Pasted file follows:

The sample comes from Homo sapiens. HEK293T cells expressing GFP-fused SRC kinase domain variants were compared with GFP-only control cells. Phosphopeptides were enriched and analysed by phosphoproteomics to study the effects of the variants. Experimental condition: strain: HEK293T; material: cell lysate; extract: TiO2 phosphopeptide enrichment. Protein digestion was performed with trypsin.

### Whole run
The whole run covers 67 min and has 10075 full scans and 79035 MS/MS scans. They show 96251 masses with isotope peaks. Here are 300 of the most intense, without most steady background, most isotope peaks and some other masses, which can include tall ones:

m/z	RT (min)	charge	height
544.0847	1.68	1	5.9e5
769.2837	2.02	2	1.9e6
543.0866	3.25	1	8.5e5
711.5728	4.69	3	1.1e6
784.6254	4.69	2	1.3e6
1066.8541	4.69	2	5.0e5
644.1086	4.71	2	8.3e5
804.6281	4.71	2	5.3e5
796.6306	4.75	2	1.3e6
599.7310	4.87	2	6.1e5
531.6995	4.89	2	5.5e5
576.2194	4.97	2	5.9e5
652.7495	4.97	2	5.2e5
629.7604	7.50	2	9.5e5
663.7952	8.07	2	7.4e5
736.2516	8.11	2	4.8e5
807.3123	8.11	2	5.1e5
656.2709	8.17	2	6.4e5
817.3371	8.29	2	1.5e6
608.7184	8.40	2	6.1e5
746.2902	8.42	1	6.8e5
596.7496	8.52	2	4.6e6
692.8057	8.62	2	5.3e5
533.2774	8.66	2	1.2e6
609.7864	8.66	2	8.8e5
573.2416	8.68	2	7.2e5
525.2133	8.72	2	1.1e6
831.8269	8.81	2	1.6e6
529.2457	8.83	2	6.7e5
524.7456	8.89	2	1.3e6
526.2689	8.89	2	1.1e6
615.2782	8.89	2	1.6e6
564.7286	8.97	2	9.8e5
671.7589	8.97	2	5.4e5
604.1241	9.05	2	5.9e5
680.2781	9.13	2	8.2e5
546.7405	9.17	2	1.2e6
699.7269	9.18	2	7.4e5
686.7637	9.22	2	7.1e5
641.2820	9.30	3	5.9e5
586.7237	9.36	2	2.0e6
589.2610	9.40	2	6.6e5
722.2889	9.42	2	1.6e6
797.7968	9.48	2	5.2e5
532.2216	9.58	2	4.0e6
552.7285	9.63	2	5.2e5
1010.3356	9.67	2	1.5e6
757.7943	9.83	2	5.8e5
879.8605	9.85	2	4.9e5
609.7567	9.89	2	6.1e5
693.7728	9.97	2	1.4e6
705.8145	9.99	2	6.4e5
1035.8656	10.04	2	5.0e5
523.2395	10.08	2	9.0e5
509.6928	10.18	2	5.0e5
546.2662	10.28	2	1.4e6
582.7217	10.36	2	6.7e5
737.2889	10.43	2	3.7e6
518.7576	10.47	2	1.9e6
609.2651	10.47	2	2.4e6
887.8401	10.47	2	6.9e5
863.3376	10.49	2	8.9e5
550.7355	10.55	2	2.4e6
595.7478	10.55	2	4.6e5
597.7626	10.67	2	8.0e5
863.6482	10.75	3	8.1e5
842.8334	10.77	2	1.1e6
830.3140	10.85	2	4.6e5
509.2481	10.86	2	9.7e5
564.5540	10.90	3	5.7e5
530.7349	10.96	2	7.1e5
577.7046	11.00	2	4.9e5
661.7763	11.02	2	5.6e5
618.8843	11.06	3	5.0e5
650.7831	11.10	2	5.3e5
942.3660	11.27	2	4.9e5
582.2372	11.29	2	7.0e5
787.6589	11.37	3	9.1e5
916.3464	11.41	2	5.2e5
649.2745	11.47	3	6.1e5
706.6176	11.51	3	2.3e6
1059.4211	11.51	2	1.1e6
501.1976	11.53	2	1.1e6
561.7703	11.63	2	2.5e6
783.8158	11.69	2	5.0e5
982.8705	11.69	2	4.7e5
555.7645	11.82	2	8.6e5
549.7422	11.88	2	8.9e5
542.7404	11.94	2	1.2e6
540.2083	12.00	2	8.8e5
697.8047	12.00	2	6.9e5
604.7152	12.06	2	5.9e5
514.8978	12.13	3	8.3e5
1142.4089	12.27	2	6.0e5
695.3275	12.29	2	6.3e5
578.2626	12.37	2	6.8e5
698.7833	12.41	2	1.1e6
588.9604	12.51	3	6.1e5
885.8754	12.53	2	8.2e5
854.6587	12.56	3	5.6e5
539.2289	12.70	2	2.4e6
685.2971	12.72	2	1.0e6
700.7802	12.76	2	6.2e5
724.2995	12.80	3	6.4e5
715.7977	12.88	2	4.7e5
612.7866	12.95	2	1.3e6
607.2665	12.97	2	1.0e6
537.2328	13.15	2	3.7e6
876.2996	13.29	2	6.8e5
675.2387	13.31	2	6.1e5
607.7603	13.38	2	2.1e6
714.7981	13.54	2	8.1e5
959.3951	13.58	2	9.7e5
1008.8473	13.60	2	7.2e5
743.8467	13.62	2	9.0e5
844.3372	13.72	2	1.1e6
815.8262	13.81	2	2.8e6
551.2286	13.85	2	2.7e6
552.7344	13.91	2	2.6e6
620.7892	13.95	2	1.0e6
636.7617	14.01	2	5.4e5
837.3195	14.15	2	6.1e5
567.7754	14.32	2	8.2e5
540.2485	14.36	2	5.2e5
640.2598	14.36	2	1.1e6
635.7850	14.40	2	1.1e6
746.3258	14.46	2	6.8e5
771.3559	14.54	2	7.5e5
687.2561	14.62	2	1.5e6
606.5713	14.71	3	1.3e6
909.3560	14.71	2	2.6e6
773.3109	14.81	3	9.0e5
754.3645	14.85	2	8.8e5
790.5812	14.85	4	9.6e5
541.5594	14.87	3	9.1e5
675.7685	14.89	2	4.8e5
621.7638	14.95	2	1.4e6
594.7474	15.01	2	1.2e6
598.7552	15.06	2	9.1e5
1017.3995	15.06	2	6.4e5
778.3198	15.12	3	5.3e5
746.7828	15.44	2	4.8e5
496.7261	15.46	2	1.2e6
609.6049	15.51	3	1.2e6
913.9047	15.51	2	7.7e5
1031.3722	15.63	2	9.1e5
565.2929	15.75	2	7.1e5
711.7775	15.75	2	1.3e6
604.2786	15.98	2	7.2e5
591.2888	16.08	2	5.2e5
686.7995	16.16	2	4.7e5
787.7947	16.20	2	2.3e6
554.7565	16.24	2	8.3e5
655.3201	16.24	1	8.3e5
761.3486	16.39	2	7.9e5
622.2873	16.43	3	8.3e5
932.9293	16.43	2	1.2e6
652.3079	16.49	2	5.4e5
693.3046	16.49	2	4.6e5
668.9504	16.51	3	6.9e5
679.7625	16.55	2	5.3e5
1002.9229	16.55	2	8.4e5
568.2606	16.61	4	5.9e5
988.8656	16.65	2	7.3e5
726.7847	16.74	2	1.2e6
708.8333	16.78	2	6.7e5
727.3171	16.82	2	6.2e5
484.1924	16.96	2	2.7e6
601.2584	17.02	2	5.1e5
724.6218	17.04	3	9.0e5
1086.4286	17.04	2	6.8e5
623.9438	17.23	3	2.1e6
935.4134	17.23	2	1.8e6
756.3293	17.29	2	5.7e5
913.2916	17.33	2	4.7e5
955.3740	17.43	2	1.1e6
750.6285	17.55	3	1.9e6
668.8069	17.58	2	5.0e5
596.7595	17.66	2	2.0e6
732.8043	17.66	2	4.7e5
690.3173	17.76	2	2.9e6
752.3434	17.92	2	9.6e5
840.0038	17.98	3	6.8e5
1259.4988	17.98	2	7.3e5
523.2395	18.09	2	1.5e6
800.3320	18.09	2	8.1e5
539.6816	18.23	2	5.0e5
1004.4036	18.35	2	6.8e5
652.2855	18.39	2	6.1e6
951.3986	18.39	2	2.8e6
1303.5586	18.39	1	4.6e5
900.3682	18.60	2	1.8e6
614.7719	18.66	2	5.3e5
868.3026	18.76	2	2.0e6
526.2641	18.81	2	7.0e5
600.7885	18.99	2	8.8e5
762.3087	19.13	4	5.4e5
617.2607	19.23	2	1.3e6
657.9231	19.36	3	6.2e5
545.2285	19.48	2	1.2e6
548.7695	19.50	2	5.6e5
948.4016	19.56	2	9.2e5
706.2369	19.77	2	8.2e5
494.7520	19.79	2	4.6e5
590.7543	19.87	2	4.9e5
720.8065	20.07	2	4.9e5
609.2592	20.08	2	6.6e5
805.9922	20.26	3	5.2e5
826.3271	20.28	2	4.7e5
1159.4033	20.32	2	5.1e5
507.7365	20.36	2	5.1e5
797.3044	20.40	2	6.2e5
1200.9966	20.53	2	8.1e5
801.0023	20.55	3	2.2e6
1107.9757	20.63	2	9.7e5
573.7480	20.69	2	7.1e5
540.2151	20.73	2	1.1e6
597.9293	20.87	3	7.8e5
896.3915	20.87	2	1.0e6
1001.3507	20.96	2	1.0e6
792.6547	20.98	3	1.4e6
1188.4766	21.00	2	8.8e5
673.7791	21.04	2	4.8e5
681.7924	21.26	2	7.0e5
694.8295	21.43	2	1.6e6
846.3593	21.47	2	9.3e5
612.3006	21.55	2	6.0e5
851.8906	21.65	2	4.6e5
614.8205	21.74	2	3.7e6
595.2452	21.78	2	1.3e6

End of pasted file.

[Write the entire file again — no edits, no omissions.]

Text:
The sample comes from Homo sapiens. HEK293T cells expressing GFP-fused SRC kinase domain variants were compared with GFP-only control cells. Phosphopeptides were enriched and analysed by phosphoproteomics to study the effects of the variants. Experimental condition: strain: HEK293T; material: cell lysate; extract: TiO2 phosphopeptide enrichment. Protein digestion was performed with trypsin.

### Whole run
The whole run covers 67 min and has 10075 full scans and 79035 MS/MS scans. They show 96251 masses with isotope peaks. Here are 300 of the most intense, without most steady background, most isotope peaks and some other masses, which can include tall ones:

m/z	RT (min)	charge	height
544.0847	1.68	1	5.9e5
769.2837	2.02	2	1.9e6
543.0866	3.25	1	8.5e5
711.5728	4.69	3	1.1e6
784.6254	4.69	2	1.3e6
1066.8541	4.69	2	5.0e5
644.1086	4.71	2	8.3e5
804.6281	4.71	2	5.3e5
796.6306	4.75	2	1.3e6
599.7310	4.87	2	6.1e5
531.6995	4.89	2	5.5e5
576.2194	4.97	2	5.9e5
652.7495	4.97	2	5.2e5
629.7604	7.50	2	9.5e5
663.7952	8.07	2	7.4e5
736.2516	8.11	2	4.8e5
807.3123	8.11	2	5.1e5
656.2709	8.17	2	6.4e5
817.3371	8.29	2	1.5e6
608.7184	8.40	2	6.1e5
746.2902	8.42	1	6.8e5
596.7496	8.52	2	4.6e6
692.8057	8.62	2	5.3e5
533.2774	8.66	2	1.2e6
609.7864	8.66	2	8.8e5
573.2416	8.68	2	7.2e5
525.2133	8.72	2	1.1e6
831.8269	8.81	2	1.6e6
529.2457	8.83	2	6.7e5
524.7456	8.89	2	1.3e6
526.2689	8.89	2	1.1e6
615.2782	8.89	2	1.6e6
564.7286	8.97	2	9.8e5
671.7589	8.97	2	5.4e5
604.1241	9.05	2	5.9e5
680.2781	9.13	2	8.2e5
546.7405	9.17	2	1.2e6
699.7269	9.18	2	7.4e5
686.7637	9.22	2	7.1e5
641.2820	9.30	3	5.9e5
586.7237	9.36	2	2.0e6
589.2610	9.40	2	6.6e5
722.2889	9.42	2	1.6e6
797.7968	9.48	2	5.2e5
532.2216	9.58	2	4.0e6
552.7285	9.63	2	5.2e5
1010.3356	9.67	2	1.5e6
757.7943	9.83	2	5.8e5
879.8605	9.85	2	4.9e5
609.7567	9.89	2	6.1e5
693.7728	9.97	2	1.4e6
705.8145	9.99	2	6.4e5
1035.8656	10.04	2	5.0e5
523.2395	10.08	2	9.0e5
509.6928	10.18	2	5.0e5
546.2662	10.28	2	1.4e6
582.7217	10.36	2	6.7e5
737.2889	10.43	2	3.7e6
518.7576	10.47	2	1.9e6
609.2651	10.47	2	2.4e6
887.8401	10.47	2	6.9e5
863.3376	10.49	2	8.9e5
550.7355	10.55	2	2.4e6
595.7478	10.55	2	4.6e5
597.7626	10.67	2	8.0e5
863.6482	10.75	3	8.1e5
842.8334	10.77	2	1.1e6
830.3140	10.85	2	4.6e5
509.2481	10.86	2	9.7e5
564.5540	10.90	3	5.7e5
530.7349	10.96	2	7.1e5
577.7046	11.00	2	4.9e5
661.7763	11.02	2	5.6e5
618.8843	11.06	3	5.0e5
650.7831	11.10	2	5.3e5
942.3660	11.27	2	4.9e5
582.2372	11.29	2	7.0e5
787.6589	11.37	3	9.1e5
916.3464	11.41	2	5.2e5
649.2745	11.47	3	6.1e5
706.6176	11.51	3	2.3e6
1059.4211	11.51	2	1.1e6
501.1976	11.53	2	1.1e6
561.7703	11.63	2	2.5e6
783.8158	11.69	2	5.0e5
982.8705	11.69	2	4.7e5
555.7645	11.82	2	8.6e5
549.7422	11.88	2	8.9e5
542.7404	11.94	2	1.2e6
540.2083	12.00	2	8.8e5
697.8047	12.00	2	6.9e5
604.7152	12.06	2	5.9e5
514.8978	12.13	3	8.3e5
1142.4089	12.27	2	6.0e5
695.3275	12.29	2	6.3e5
578.2626	12.37	2	6.8e5
698.7833	12.41	2	1.1e6
588.9604	12.51	3	6.1e5
885.8754	12.53	2	8.2e5
854.6587	12.56	3	5.6e5
539.2289	12.70	2	2.4e6
685.2971	12.72	2	1.0e6
700.7802	12.76	2	6.2e5
724.2995	12.80	3	6.4e5
715.7977	12.88	2	4.7e5
612.7866	12.95	2	1.3e6
607.2665	12.97	2	1.0e6
537.2328	13.15	2	3.7e6
876.2996	13.29	2	6.8e5
675.2387	13.31	2	6.1e5
607.7603	13.38	2	2.1e6
714.7981	13.54	2	8.1e5
959.3951	13.58	2	9.7e5
1008.8473	13.60	2	7.2e5
743.8467	13.62	2	9.0e5
844.3372	13.72	2	1.1e6
815.8262	13.81	2	2.8e6
551.2286	13.85	2	2.7e6
552.7344	13.91	2	2.6e6
620.7892	13.95	2	1.0e6
636.7617	14.01	2	5.4e5
837.3195	14.15	2	6.1e5
567.7754	14.32	2	8.2e5
540.2485	14.36	2	5.2e5
640.2598	14.36	2	1.1e6
635.7850	14.40	2	1.1e6
746.3258	14.46	2	6.8e5
771.3559	14.54	2	7.5e5
687.2561	14.62	2	1.5e6
606.5713	14.71	3	1.3e6
909.3560	14.71	2	2.6e6
773.3109	14.81	3	9.0e5
754.3645	14.85	2	8.8e5
790.5812	14.85	4	9.6e5
541.5594	14.87	3	9.1e5
675.7685	14.89	2	4.8e5
621.7638	14.95	2	1.4e6
594.7474	15.01	2	1.2e6
598.7552	15.06	2	9.1e5
1017.3995	15.06	2	6.4e5
778.3198	15.12	3	5.3e5
746.7828	15.44	2	4.8e5
496.7261	15.46	2	1.2e6
609.6049	15.51	3	1.2e6
913.9047	15.51	2	7.7e5
1031.3722	15.63	2	9.1e5
565.2929	15.75	2	7.1e5
711.7775	15.75	2	1.3e6
604.2786	15.98	2	7.2e5
591.2888	16.08	2	5.2e5
686.7995	16.16	2	4.7e5
787.7947	16.20	2	2.3e6
554.7565	16.24	2	8.3e5
655.3201	16.24	1	8.3e5
761.3486	16.39	2	7.9e5
622.2873	16.43	3	8.3e5
932.9293	16.43	2	1.2e6
652.3079	16.49	2	5.4e5
693.3046	16.49	2	4.6e5
668.9504	16.51	3	6.9e5
679.7625	16.55	2	5.3e5
1002.9229	16.55	2	8.4e5
568.2606	16.61	4	5.9e5
988.8656	16.65	2	7.3e5
726.7847	16.74	2	1.2e6
708.8333	16.78	2	6.7e5
727.3171	16.82	2	6.2e5
484.1924	16.96	2	2.7e6
601.2584	17.02	2	5.1e5
724.6218	17.04	3	9.0e5
1086.4286	17.04	2	6.8e5
623.9438	17.23	3	2.1e6
935.4134	17.23	2	1.8e6
756.3293	17.29	2	5.7e5
913.2916	17.33	2	4.7e5
955.3740	17.43	2	1.1e6
750.6285	17.55	3	1.9e6
668.8069	17.58	2	5.0e5
596.7595	17.66	2	2.0e6
732.8043	17.66	2	4.7e5
690.3173	17.76	2	2.9e6
752.3434	17.92	2	9.6e5
840.0038	17.98	3	6.8e5
1259.4988	17.98	2	7.3e5
523.2395	18.09	2	1.5e6
800.3320	18.09	2	8.1e5
539.6816	18.23	2	5.0e5
1004.4036	18.35	2	6.8e5
652.2855	18.39	2	6.1e6
951.3986	18.39	2	2.8e6
1303.5586	18.39	1	4.6e5
900.3682	18.60	2	1.8e6
614.7719	18.66	2	5.3e5
868.3026	18.76	2	2.0e6
526.2641	18.81	2	7.0e5
600.7885	18.99	2	8.8e5
762.3087	19.13	4	5.4e5
617.2607	19.23	2	1.3e6
657.9231	19.36	3	6.2e5
545.2285	19.48	2	1.2e6
548.7695	19.50	2	5.6e5
948.4016	19.56	2	9.2e5
706.2369	19.77	2	8.2e5
494.7520	19.79	2	4.6e5
590.7543	19.87	2	4.9e5
720.8065	20.07	2	4.9e5
609.2592	20.08	2	6.6e5
805.9922	20.26	3	5.2e5
826.3271	20.28	2	4.7e5
1159.4033	20.32	2	5.1e5
507.7365	20.36	2	5.1e5
797.3044	20.40	2	6.2e5
1200.9966	20.53	2	8.1e5
801.0023	20.55	3	2.2e6
1107.9757	20.63	2	9.7e5
573.7480	20.69	2	7.1e5
540.2151	20.73	2	1.1e6
597.9293	20.87	3	7.8e5
896.3915	20.87	2	1.0e6
1001.3507	20.96	2	1.0e6
792.6547	20.98	3	1.4e6
1188.4766	21.00	2	8.8e5
673.7791	21.04	2	4.8e5
681.7924	21.26	2	7.0e5
694.8295	21.43	2	1.6e6
846.3593	21.47	2	9.3e5
612.3006	21.55	2	6.0e5
851.8906	21.65	2	4.6e5
614.8205	21.74	2	3.7e6
595.2452	21.78	2	1.3e6